Whenever someone mentions the word ear wax it is often followed by an unfavourable reaction, however, ear wax is pretty interesting. Really it is! We will discuss 7 things today that you properly didn’t know about ear wax.
Ear Wax Isn’t Actually Wax
So then why is it called ear wax? The name comes from the waxy texture but ear wax is in fact made up of sebum (a body secretion made up mostly of fat), skin cells, sweat and dirt. Beautiful!
Ear Wax Protects Our Ears
The main job of ear wax is to be the first line of defence for the ears. Not only does ear wax lubricate the skin in the ear canal it has natural antimicrobial properties, stopping infections before they start. The sticky substance also helps to trap any dirt or foreign objects i.e. small insects that may enter the ear, preventing them from reaching the inner ear.
Ear Wax Is Self Cleaning
For most people, ear wax will regulate itself and exit the ears naturally. Cotton swabs are a favourite way for people to clean their ears, however, this process can actually do more harm than good and push back the ear wax further down the ear canal resulting in a blockage. Usually, the motion of taking and chewing food will naturally guide the wax towards the outer ear where it will fall out. Any remaining wax in the outer ears can be cleaned in the shower or with a damp cloth.
Ear Wax Comes In 2 Forms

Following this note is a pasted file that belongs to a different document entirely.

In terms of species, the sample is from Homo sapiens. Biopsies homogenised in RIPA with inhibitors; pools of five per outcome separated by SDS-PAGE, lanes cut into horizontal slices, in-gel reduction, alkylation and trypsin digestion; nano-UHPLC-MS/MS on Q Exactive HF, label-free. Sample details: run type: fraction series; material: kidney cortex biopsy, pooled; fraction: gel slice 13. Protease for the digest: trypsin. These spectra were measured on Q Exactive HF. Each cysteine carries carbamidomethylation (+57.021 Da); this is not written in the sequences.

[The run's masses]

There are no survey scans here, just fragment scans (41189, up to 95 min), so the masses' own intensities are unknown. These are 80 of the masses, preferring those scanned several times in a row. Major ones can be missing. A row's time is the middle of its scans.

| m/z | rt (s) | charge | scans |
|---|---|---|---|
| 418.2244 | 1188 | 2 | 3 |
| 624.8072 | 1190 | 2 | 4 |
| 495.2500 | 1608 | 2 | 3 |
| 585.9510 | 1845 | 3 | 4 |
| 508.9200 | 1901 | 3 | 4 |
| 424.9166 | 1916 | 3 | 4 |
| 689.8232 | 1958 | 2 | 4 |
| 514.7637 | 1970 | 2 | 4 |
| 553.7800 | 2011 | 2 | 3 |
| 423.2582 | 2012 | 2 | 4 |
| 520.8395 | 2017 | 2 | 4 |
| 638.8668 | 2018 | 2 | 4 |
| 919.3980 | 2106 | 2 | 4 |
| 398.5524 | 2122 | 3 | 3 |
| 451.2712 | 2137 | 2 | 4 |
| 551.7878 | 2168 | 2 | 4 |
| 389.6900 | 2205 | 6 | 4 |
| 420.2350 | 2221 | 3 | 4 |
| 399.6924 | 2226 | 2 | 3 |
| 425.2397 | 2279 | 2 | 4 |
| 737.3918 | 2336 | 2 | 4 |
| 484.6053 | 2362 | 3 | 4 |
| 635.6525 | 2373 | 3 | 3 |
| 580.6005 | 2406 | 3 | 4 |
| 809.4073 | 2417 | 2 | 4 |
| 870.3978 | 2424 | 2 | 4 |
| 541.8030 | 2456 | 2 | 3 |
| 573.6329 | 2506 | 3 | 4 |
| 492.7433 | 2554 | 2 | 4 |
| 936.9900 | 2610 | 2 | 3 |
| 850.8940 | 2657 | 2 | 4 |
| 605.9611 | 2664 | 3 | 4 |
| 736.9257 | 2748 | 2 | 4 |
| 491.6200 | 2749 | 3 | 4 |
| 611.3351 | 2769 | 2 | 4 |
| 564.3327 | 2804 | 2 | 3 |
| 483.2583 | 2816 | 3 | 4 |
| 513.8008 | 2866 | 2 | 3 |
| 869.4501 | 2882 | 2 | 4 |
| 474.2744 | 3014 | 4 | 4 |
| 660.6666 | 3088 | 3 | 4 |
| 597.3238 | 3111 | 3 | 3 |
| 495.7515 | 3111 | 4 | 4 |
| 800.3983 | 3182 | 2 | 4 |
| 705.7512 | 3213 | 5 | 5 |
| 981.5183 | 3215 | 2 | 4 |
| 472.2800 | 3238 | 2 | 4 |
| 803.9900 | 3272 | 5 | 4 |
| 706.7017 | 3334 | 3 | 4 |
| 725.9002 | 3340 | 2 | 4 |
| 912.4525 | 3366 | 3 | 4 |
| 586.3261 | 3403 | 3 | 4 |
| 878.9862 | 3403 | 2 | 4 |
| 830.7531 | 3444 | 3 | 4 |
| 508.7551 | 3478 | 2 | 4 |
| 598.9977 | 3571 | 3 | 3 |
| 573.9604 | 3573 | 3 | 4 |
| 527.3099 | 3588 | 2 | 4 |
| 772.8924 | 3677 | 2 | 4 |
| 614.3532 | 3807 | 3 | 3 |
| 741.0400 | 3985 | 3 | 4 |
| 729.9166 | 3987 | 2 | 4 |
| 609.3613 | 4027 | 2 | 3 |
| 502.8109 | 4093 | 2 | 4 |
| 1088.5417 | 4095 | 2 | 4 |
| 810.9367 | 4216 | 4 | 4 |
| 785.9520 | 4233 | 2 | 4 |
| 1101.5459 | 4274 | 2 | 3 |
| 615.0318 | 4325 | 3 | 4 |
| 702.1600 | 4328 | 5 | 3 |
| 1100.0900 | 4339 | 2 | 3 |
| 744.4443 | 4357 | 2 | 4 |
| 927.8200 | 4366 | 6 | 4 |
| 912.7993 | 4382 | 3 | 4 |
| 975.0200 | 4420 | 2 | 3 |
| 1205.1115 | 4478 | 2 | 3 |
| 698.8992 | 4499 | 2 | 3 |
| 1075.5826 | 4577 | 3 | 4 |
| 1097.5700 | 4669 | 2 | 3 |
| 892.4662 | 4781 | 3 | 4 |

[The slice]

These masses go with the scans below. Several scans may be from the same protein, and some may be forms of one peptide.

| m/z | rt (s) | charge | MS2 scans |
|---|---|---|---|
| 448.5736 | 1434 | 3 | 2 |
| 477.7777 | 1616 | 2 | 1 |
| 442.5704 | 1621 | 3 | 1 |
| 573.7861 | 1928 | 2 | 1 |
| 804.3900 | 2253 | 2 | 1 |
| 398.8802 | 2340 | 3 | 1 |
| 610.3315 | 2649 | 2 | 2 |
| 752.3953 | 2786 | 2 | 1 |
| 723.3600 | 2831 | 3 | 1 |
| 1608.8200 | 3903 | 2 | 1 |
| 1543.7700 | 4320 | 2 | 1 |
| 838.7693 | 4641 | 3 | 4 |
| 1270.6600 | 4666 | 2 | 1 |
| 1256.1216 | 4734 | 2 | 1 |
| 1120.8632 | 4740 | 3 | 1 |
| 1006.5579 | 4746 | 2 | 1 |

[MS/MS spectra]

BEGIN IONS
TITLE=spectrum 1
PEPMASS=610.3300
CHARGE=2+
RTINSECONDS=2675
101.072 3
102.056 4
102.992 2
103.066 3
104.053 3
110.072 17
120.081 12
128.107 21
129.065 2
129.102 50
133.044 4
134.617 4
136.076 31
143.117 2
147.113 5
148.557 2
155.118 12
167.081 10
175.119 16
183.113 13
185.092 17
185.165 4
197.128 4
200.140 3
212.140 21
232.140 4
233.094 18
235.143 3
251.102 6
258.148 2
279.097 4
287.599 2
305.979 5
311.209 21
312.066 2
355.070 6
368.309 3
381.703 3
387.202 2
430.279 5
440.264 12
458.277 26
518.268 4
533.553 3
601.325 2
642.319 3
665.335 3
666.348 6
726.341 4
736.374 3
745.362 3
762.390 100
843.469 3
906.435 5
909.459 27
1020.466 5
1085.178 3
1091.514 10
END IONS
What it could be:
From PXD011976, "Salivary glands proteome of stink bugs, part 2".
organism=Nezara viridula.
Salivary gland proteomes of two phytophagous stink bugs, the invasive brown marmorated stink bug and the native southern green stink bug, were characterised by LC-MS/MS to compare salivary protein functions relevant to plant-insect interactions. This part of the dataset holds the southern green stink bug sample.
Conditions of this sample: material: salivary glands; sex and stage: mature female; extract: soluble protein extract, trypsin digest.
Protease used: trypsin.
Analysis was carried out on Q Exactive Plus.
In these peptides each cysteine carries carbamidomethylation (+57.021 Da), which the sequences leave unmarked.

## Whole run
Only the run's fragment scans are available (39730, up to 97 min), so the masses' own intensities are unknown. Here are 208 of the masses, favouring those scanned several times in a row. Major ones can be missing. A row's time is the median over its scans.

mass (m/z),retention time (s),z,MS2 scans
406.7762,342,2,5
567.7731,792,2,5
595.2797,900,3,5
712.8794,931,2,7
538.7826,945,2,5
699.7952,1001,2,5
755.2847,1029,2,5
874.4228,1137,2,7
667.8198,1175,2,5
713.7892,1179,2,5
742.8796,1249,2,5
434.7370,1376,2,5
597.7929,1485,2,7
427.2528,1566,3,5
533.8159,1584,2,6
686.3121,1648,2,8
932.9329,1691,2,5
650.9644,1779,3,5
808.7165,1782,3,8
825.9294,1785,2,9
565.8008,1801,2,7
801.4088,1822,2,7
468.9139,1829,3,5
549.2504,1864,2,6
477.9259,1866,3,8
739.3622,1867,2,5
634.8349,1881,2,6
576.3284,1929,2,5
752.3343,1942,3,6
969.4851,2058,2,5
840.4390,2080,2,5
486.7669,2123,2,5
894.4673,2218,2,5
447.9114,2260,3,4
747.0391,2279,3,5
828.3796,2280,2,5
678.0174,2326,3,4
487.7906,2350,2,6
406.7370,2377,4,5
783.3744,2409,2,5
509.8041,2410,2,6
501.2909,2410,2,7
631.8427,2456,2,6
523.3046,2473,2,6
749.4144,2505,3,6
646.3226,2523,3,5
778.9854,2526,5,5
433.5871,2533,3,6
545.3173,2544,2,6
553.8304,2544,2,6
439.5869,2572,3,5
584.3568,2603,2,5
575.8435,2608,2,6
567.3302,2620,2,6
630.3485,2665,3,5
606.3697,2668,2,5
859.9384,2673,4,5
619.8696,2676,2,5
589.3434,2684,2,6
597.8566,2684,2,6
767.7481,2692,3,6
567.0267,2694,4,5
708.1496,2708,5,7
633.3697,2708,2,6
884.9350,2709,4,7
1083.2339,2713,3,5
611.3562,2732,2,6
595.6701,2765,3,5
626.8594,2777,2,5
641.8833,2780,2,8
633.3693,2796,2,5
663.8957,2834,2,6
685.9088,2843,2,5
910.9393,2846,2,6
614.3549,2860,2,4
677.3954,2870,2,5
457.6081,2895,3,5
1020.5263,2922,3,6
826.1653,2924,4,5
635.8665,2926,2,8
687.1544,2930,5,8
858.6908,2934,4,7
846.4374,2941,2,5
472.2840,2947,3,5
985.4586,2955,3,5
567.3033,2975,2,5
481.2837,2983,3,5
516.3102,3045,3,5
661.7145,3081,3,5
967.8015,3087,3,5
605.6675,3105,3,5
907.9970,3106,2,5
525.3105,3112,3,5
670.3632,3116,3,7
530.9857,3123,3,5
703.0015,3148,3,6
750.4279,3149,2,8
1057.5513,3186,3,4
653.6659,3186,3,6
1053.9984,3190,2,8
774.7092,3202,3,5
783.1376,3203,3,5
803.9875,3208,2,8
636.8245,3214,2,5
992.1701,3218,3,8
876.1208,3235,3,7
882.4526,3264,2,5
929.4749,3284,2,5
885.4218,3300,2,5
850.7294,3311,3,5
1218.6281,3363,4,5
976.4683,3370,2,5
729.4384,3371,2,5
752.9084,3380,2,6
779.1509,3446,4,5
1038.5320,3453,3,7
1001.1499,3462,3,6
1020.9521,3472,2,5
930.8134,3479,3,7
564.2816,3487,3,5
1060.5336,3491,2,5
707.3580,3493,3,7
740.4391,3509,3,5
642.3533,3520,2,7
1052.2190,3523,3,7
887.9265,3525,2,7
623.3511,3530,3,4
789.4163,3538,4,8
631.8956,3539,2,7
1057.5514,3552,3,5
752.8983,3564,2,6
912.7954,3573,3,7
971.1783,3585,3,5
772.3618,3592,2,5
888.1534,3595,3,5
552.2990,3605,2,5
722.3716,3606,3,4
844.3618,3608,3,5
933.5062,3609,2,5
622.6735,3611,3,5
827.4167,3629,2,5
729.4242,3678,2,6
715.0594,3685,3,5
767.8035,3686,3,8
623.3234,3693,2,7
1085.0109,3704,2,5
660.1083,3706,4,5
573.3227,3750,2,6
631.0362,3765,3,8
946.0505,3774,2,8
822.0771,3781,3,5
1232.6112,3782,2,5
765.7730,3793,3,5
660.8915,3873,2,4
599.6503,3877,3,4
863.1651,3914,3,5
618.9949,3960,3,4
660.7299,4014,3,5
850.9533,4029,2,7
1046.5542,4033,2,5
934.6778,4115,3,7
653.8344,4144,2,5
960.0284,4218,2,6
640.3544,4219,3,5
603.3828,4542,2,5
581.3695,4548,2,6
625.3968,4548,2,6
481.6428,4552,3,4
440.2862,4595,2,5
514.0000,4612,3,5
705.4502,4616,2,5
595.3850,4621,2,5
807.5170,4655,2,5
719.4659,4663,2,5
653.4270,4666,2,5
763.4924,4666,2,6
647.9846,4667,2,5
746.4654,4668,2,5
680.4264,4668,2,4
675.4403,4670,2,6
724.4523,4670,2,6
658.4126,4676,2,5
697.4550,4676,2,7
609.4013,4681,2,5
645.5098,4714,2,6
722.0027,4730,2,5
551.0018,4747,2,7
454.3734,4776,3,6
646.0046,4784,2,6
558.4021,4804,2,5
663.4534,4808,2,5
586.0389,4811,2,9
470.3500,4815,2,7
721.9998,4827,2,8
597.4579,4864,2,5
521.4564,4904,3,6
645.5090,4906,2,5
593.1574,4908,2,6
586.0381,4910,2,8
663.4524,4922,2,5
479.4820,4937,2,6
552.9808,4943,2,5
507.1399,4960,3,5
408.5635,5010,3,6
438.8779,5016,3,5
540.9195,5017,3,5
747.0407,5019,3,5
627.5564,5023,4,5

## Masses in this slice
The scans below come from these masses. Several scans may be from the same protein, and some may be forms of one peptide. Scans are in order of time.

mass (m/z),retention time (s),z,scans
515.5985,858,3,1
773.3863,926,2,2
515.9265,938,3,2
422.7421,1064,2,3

Many people think that all ear wax is the same but it actually comes in 2 variations, wet and dry. The type of ear wax that you have depends on genetics just like your hair and eye colour. Wet ear wax is the dominant gene which means that it is the most common type however people of East Asian descent, from China or Korea, commonly have the recessive dry gene.
Ear Wax Comes In Different Colours
When you think of ear wax you will mostly think of the yellowly, orange colour that is usually seen however ear wax can come in different colours. Each colour generally has a different meaning including:
- Yellow / Orange – Fresh, normal ear wax
- Pale Orange – Dry, old ear wax
- Black – Impacted ear wax
- Gray – Build up of dust or other particles in the ear
- Streaks Of Red – Sctrach, injury or bug bite in the ear canal. Could also be a sign of a ruptured ear drum.
- Green – Ear infection
Stress Can Increase Ear Wax Production
As weirdly as it sounds, stress can lead to the increase in ear wax. Apocrine glands that help to secrete ear wax and are responsible for your smelly sweat are more active when you are stressed. When we are stressed we tend to sweat more which in turn can lead to the production of more ear wax.
Ear Wax Is A Common Cause Of Hearing Problems
Too much ear wax can cause problems to our hearing. One of the most common reasons for hearing loss is a build-up of ear wax in the ear canal. Symptoms of impacted ear wax include hearing loss, ear pain, sense of ear fullness, itchiness in the ear, dizziness and also tinnitus i.e. ringing in the ear.
If you are affected by any of the above symptoms you should book an ear examination at your local audiologist. London Hearing Specialist are hearing experts who can help with impacted ear wax with our micorsuction ear wax removal service.